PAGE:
State Medical Marijuana Laws

We’ve all heard that adults have been allowed to consume cannabis in 14 states and U.S. territories since June 2019. This measure naturally followed the Vermont legislation, which the governor signed in January 2018. However, apart from allowing cannabis consumption, this legal measure sets no rules for its production or sales and distribution.

In fact, marijuana is still a Schedule 1 substance under the Controlled Substances Act.  That means that, on a federal level, marijuana is a highly addictive substance that has no use in medicine. In other words, if we distribute it, we may face federal charges.

But things have surely started to change in recent years. Even the Obama administration issued the October 2009 memo to the federal prosecutors. It instructed them not to prosecute people who sell medical marijuana. That leaves us to wonder how federal and state medical marijuana laws will change in the coming years. Here is what we know so far about the progression of state medical marijuana laws.

An Overview of State Medical Marijuana Laws

In 1996, California became the first state in the union to allow the use of marijuana. With the passing of Proposition 215, marijuana use for medical purposes was legalized in this state. Since then, 32 states followed in the same vein, and several U.S. territories, including the Virgin Islands, Guam, Puerto Rico, and the district of Columbia. In addition, 13 more states are undergoing similar initiatives. They allow products that have low THC and high CBD content to be used for medical reasons. However, those states still prohibit the cultivation and distribution of medical marijuana.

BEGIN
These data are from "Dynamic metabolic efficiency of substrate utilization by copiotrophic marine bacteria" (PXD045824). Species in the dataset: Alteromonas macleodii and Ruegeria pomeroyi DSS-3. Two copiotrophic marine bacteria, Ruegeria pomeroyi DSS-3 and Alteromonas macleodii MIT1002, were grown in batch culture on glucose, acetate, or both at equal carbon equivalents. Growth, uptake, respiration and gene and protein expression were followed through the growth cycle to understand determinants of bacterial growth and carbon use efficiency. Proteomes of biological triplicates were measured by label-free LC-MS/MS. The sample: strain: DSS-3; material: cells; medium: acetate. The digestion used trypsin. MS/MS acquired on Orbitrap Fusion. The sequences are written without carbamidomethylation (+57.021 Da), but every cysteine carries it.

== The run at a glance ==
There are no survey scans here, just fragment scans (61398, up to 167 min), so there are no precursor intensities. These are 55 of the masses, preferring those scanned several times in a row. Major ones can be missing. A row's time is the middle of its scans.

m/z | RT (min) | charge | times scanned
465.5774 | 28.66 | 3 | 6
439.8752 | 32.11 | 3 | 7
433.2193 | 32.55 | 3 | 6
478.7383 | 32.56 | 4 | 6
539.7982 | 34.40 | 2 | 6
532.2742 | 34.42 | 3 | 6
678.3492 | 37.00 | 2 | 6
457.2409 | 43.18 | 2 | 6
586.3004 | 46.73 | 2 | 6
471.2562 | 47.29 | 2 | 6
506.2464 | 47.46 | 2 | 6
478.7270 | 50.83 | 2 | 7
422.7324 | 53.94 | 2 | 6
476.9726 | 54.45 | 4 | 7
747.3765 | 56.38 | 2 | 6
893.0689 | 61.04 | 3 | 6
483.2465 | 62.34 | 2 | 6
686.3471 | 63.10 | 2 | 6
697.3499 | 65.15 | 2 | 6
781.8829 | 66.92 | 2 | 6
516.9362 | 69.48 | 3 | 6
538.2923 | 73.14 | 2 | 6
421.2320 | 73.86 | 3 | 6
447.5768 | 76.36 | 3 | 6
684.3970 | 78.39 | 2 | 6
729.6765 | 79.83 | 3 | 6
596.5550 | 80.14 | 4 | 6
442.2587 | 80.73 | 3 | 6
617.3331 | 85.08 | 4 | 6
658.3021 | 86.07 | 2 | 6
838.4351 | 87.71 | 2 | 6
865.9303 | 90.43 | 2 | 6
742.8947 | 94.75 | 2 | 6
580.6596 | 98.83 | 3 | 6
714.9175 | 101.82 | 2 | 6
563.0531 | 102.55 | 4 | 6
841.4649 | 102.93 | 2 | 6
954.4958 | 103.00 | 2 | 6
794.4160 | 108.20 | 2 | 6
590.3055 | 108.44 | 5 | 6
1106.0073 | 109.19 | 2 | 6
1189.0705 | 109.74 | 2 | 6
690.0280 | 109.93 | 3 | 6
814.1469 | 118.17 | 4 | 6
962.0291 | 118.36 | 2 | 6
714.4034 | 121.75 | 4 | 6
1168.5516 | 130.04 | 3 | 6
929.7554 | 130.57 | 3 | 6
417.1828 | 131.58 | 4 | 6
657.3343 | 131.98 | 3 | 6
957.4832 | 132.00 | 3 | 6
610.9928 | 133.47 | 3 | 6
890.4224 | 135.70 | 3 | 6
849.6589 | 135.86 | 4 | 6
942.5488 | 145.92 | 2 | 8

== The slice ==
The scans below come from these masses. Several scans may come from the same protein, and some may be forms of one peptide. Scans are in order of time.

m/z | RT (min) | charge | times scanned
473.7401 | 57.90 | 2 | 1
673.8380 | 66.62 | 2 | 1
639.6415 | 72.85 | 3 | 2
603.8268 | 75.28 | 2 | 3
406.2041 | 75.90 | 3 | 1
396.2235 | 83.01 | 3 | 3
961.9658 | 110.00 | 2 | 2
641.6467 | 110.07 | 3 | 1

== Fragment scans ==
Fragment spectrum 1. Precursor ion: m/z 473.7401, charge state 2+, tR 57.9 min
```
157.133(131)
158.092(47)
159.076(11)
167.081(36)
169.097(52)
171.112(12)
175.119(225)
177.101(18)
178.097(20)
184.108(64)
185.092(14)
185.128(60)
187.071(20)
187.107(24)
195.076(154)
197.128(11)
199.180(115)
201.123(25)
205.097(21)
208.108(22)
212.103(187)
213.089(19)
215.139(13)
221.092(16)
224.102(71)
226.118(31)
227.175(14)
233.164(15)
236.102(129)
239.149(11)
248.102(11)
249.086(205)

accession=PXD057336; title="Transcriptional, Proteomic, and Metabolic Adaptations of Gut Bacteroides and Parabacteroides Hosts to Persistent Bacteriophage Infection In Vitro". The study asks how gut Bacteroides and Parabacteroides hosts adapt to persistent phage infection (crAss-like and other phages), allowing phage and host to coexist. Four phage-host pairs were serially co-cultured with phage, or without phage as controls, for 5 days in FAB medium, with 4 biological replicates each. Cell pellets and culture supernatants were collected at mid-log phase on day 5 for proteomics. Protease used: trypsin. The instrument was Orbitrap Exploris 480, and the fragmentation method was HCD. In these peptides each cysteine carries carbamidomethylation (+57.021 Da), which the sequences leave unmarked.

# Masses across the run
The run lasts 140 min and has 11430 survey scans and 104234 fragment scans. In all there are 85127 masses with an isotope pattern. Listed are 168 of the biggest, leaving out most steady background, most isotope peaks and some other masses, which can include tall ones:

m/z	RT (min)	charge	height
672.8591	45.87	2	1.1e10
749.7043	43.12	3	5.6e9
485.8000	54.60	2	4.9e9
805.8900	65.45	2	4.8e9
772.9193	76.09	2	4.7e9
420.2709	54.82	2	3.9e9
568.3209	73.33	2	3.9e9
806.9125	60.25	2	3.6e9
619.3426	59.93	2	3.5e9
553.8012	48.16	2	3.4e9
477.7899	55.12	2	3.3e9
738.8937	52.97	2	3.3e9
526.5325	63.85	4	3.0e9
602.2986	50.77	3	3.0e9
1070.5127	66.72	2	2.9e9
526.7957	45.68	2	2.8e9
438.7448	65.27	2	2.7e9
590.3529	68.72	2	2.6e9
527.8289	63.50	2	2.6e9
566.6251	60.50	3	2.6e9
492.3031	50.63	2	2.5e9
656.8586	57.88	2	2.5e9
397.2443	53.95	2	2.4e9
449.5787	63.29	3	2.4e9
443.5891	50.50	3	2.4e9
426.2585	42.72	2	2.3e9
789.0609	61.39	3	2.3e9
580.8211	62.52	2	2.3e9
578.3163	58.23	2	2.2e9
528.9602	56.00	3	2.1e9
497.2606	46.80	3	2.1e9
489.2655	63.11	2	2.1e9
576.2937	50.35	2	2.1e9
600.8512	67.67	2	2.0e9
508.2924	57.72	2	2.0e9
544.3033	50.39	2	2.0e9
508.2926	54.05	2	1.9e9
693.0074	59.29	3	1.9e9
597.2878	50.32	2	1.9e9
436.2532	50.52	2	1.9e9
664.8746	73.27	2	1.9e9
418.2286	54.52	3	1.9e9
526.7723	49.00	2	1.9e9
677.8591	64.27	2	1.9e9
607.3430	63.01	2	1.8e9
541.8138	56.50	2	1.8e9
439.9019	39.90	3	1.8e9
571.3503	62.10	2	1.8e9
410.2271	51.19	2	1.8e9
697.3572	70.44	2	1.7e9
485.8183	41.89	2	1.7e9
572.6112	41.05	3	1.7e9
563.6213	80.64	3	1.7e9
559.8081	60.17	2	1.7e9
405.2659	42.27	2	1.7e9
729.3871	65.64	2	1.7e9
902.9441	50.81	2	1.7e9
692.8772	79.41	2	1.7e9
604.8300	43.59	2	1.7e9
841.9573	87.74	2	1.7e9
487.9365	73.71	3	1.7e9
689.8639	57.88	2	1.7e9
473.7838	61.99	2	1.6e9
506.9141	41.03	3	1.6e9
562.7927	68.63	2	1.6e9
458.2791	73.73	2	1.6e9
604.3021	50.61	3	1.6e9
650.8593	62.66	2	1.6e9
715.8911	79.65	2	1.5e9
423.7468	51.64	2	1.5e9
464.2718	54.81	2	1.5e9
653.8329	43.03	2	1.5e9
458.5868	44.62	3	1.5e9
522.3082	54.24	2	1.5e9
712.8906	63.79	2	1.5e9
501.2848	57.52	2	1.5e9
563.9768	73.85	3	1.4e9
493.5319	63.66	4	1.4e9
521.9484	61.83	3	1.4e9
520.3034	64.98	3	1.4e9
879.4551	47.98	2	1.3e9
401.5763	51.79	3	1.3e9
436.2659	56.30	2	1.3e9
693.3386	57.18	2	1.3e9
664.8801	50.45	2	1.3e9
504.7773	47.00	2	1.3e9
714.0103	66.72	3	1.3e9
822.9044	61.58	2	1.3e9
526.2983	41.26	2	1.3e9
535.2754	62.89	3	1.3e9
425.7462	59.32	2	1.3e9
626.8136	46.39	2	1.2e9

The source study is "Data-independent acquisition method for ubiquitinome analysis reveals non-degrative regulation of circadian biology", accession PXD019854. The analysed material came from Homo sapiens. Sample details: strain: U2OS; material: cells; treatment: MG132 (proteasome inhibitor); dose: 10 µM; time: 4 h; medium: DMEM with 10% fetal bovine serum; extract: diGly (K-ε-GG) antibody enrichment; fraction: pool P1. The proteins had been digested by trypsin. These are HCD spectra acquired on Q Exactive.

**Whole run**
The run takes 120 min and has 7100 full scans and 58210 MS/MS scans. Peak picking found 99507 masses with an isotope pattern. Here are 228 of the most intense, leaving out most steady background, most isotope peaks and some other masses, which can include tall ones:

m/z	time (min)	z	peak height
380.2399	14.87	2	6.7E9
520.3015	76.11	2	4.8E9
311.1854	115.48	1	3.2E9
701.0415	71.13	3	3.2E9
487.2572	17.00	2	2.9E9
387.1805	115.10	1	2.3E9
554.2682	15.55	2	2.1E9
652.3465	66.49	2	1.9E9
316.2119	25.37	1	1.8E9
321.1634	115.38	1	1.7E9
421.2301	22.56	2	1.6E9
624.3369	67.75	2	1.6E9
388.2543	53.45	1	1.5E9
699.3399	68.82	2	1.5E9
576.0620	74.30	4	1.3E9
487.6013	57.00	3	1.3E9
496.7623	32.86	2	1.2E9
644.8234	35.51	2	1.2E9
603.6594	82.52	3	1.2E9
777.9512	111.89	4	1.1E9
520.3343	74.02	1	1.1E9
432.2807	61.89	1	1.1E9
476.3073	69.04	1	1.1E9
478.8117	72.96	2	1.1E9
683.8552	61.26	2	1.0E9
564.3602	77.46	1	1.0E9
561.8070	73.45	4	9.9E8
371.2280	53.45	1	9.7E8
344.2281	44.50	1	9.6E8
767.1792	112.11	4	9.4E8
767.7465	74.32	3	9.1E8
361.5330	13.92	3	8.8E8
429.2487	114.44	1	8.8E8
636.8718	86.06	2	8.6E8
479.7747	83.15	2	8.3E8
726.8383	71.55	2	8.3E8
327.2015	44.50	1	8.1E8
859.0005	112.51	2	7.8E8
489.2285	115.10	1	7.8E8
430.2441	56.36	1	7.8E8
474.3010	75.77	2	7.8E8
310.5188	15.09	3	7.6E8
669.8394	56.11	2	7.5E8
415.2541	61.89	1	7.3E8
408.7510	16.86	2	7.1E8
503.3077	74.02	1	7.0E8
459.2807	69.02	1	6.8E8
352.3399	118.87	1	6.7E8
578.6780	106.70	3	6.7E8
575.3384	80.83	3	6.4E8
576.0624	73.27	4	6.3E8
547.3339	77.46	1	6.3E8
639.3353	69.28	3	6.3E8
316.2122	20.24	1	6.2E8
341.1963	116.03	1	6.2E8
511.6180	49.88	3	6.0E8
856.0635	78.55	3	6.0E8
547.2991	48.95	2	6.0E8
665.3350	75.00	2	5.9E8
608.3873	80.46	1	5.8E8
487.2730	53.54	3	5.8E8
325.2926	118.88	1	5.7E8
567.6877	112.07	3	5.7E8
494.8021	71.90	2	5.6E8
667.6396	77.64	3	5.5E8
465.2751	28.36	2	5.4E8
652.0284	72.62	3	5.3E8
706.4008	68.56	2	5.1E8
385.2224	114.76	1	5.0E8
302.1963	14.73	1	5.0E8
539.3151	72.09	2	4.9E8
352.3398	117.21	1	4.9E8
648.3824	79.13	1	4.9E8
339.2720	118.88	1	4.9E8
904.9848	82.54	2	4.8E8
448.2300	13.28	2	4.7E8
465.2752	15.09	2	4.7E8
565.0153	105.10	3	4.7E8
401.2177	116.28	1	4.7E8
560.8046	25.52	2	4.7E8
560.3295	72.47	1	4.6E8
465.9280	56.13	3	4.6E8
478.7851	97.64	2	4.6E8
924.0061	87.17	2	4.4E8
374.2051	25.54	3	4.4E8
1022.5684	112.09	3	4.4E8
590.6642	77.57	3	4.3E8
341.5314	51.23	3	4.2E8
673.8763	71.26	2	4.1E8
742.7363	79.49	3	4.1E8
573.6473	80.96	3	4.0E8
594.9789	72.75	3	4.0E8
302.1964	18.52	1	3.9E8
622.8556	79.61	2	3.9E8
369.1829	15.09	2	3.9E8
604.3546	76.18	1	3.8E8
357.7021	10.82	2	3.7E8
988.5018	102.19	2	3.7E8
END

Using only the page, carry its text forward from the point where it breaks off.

What Research on Medical Marijuana Has to Say

The Institute of Medicine published a report of their findings on the use of medical marijuana for therapeutic purposes. It states that there is ample scientific data to indicate that cannabinoid drugs, particularly those containing THC, have medicinal uses. They successfully relieve pain, suppress nausea and vomiting, and stimulate the appetite. But they refute the theory that smoked marijuana will have similar benefits. Smoking medical marijuana will still have numerous negative effects on our health. They conclude by confirming that the psychological effects that cannabis compounds have can also be helpful. The feeling of euphoria, lowered anxiety, and sedation can contribute to the therapeutic value of medical marijuana.

There are also additional studies that have proved the beneficial effect of medical marijuana on conditions such as glaucoma, cancer, AIDS, and multiple sclerosis.

State vs. Federal Perspective on the Matter

As previously mentioned, marijuana is illegal on a federal level. But in 2013, the U.S. Department of Justice updated its policy for marijuana enforcement. It stated, among other things, that this legislative body will no longer deter the right of individual states, like Colorado and Washington, to enforce their own legalization and enforcement laws.

In addition, in January 2018, the Attorney General Sessions’ Marijuana Enforcement Memorandum instructed U.S. attorneys to weigh in on all of the factors that contributed to the offense when prosecuting offenders. They should also consider the overall impact of the crime on the community.

The Current Situation

In general, states that do have medical marijuana laws also have a comprehensive patient registry. It offers protection against possession charges for users as long as the amount is within the prescribed limits for medicinal use. What’s more, medical marijuana growers and dispensaries, or “caregivers,” have to obey limitations to a specified number of plants or products per registered patient.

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